When she finally walked out, I ran to the door and slammed it. Girlfriend was still unable to speak. When we got ourselves together, I was afraid she’d think I cheated on her with this woman, but she didn’t. She saw that horror walk through out hallway and she knew something was wrong.

I was terrified, but I didn’t let it show. The scariest part of everything was that I had a job that required me to stand still and not react to my surroundings. I told my girlfriend about my experience with this fucked up woman, but I didn’t mention her “10, 9, 8, 7, 6, 5” whispers. I didn’t want to scare her any further.

Because , what could those whispers be if not a countdown?

===
Credits


I am sorry if I ramble.

I’m awake now, semi-sober, and ready to finish this for you guys, the internet, and whoever cares to hear it.

I didn’t find out that Mr. Mays had passed away until a couple months after the funeral service. Initially, I was going to seek out his family in order to send my condolences, but it wasn’t as if Mr. Mays and I were best friends or anything like that; so, I refrained. I continued through my college career and graduated a year or so after our bar meeting.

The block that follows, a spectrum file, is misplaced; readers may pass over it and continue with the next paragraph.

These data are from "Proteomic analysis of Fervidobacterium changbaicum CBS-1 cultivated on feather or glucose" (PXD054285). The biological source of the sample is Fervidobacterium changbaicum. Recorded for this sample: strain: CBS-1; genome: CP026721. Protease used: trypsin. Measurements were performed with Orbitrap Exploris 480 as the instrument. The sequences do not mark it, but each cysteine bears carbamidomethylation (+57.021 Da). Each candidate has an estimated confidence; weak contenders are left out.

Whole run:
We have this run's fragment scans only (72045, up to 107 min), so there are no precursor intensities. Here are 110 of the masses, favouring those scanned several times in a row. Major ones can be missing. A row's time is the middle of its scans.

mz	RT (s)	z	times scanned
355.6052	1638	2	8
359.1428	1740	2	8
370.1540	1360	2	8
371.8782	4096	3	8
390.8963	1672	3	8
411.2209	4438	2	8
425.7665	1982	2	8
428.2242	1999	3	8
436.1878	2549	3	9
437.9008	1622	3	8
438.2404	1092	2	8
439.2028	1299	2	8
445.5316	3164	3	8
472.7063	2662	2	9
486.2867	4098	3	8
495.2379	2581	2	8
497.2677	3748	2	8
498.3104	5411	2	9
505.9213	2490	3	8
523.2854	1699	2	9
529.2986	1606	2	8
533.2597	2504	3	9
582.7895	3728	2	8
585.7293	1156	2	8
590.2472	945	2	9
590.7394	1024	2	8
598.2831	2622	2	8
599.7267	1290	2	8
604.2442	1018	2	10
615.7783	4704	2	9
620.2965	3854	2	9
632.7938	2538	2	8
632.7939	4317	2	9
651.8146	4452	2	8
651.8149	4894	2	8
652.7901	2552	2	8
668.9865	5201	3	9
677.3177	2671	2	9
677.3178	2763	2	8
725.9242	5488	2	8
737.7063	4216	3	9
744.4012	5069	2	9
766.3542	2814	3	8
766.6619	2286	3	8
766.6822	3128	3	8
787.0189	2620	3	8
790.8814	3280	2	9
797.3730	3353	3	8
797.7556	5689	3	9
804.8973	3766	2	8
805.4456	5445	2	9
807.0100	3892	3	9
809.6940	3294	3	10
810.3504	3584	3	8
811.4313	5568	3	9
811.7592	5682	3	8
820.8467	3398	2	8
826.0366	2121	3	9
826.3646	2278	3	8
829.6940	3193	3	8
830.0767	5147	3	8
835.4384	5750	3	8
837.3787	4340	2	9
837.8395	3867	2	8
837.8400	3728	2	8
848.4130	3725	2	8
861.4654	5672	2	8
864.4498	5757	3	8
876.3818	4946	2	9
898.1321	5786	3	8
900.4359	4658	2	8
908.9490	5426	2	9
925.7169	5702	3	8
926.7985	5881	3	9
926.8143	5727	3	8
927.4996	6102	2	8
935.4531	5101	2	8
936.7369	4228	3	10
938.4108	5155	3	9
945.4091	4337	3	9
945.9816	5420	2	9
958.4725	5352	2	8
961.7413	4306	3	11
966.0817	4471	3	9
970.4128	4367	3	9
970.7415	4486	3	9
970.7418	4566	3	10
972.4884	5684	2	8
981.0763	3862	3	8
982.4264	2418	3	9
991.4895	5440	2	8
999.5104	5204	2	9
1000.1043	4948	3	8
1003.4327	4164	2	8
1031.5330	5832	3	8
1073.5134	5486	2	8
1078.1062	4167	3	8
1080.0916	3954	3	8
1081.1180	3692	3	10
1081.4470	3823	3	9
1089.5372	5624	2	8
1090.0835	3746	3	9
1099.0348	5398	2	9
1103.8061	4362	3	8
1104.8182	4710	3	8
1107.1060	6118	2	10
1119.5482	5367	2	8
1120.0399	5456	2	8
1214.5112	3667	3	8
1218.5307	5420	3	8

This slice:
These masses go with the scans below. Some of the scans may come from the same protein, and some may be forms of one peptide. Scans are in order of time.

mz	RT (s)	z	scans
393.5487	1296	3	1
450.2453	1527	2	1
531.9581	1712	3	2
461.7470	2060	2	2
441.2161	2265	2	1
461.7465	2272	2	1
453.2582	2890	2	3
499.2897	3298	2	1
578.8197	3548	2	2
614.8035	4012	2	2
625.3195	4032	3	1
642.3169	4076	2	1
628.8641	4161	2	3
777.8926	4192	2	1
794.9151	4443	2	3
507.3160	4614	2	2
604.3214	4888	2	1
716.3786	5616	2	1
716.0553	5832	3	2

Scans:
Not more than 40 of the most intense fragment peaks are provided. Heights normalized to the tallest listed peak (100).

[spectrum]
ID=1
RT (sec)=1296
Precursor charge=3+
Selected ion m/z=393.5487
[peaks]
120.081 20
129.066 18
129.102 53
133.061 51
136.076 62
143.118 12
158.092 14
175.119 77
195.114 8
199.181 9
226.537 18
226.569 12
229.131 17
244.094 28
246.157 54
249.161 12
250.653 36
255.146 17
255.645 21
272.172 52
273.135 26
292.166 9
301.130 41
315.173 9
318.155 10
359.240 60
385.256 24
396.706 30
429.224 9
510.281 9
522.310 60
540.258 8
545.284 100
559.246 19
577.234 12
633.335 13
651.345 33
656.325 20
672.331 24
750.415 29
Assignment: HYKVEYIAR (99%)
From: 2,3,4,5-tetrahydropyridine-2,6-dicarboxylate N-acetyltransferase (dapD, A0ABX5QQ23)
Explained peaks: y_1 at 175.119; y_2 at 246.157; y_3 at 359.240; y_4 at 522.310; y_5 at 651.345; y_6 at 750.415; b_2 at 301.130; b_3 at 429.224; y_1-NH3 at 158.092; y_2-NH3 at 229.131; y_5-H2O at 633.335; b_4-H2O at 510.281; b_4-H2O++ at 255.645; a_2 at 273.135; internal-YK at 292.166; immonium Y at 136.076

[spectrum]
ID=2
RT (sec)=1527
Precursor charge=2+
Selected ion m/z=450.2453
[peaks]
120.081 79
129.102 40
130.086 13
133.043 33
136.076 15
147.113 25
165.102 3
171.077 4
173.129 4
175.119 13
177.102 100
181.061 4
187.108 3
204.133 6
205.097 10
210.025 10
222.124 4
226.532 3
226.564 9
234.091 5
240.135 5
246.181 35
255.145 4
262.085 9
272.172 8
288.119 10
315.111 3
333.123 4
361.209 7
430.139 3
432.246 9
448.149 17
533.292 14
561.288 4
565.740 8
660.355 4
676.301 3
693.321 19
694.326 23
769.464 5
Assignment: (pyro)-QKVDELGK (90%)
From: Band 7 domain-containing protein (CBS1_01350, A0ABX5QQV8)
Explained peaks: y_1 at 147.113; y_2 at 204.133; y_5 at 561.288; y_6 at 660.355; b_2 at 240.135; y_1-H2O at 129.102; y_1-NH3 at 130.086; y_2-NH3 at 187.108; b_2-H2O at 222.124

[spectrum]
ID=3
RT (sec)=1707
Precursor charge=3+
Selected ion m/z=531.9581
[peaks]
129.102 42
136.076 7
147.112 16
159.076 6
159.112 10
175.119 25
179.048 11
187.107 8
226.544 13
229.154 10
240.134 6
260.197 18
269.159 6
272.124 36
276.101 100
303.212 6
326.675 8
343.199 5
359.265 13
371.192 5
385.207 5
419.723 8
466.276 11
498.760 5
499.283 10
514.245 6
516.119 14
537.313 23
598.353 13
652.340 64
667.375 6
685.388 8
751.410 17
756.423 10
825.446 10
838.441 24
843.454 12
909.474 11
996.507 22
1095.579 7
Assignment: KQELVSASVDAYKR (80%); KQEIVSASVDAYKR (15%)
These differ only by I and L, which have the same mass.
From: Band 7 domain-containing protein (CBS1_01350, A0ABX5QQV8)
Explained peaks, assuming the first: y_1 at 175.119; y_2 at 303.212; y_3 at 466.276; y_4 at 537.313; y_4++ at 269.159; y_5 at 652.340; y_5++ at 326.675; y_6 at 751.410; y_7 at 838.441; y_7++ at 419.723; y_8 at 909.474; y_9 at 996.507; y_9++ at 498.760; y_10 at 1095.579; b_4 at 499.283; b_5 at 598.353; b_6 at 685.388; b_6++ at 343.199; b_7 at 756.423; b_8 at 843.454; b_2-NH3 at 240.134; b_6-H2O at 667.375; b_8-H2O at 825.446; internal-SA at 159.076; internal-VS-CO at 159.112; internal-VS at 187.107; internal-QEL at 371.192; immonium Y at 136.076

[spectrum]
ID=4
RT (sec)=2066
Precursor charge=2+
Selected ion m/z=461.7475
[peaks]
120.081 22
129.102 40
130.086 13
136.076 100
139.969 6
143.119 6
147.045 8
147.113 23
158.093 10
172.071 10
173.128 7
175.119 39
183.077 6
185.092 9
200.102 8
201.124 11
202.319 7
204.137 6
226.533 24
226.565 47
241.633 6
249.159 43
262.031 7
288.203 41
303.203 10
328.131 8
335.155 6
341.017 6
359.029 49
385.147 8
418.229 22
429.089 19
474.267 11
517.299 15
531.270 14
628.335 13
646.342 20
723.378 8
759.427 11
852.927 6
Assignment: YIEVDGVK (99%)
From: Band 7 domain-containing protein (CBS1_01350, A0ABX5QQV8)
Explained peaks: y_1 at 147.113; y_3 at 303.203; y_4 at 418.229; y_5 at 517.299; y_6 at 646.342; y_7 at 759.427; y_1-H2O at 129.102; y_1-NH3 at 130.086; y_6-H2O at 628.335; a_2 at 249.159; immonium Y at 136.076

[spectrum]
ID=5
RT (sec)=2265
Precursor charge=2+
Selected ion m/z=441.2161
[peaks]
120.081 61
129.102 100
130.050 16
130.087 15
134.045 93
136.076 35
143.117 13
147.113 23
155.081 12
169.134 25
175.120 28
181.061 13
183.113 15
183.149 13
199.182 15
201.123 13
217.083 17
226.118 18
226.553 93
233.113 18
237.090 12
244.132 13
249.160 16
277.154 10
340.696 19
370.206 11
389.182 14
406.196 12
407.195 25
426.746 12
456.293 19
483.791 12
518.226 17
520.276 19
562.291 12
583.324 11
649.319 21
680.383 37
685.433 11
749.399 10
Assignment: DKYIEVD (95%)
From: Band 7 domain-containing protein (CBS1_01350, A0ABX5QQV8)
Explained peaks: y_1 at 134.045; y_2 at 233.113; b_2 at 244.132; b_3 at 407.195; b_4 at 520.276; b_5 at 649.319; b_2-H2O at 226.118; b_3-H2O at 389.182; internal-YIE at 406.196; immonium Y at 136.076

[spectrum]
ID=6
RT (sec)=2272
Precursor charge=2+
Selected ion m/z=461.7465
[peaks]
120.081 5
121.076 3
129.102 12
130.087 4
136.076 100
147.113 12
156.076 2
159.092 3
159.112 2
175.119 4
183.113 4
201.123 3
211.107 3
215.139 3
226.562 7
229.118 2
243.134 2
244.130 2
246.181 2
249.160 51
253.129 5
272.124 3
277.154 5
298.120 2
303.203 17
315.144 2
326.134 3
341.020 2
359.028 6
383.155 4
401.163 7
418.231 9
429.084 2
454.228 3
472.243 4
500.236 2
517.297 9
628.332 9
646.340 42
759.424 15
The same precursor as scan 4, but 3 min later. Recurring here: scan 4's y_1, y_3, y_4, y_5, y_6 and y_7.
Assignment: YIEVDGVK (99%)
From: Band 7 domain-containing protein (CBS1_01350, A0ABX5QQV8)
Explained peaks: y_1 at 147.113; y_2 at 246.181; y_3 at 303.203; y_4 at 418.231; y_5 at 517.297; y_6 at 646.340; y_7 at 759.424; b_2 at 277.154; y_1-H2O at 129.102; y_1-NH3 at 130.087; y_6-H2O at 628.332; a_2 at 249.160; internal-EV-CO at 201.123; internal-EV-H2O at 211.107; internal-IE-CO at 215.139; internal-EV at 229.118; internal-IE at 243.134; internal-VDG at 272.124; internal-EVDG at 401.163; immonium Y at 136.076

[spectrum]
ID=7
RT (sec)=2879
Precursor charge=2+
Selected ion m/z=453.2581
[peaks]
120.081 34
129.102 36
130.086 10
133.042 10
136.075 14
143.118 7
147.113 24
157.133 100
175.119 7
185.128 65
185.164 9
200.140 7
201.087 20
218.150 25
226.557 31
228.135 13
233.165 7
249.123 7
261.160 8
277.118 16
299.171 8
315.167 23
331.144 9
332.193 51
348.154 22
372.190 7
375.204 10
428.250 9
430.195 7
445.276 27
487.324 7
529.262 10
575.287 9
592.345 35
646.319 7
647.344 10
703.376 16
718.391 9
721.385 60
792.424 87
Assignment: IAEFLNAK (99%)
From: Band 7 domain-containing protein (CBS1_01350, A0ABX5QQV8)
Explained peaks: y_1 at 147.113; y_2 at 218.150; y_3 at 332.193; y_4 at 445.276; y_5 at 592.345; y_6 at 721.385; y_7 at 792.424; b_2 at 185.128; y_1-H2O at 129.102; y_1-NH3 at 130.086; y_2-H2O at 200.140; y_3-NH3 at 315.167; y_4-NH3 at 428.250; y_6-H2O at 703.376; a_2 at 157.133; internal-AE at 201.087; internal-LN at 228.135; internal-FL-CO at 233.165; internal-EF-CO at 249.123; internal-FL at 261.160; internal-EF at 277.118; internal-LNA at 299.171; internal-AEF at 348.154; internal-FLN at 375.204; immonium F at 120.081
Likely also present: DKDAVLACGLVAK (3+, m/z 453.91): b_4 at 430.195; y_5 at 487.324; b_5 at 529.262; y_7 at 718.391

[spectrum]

Graduating with English as my major wasn’t a mistake, but it wasn’t exactly something that landed me any sort of immediate jobs after college. Now, I had saved a pretty solid amount of money while I was in school and decided that I deserved a bit of a vacation, if you will. I took my spare cash, got together with my college buddy Steve, packed up and hit the road, aiming for somewhere in the Rocky Mountains. I had lived near Littleton, Colorado when I was younger and remembered loving the area, so this destination was as good as any.

The trip was a success. We made it somewhere around Estes Park, Colorado and found a cheap cabin that we rented for about a month. The days were filled with lounging, hiking, and generally things that involved little-to-no work on our parts. After our rental was through, we packed up again and headed on our way back east.

Sometime during this trip, we had met up with a couple Estes Park natives in one of the local bars. We never typically “hung out” with them or anything like that; we just had conversations now and then over drinks and food. One night, these guys were paying their tab and packing up to leave awfully early; they were usually there until the wee hours of the morning. When we questioned them about it, they told us that they were headed to a little get-together with some friends of theirs, and they invited us. Having nothing else to do, we hopped in the car and followed them to the party.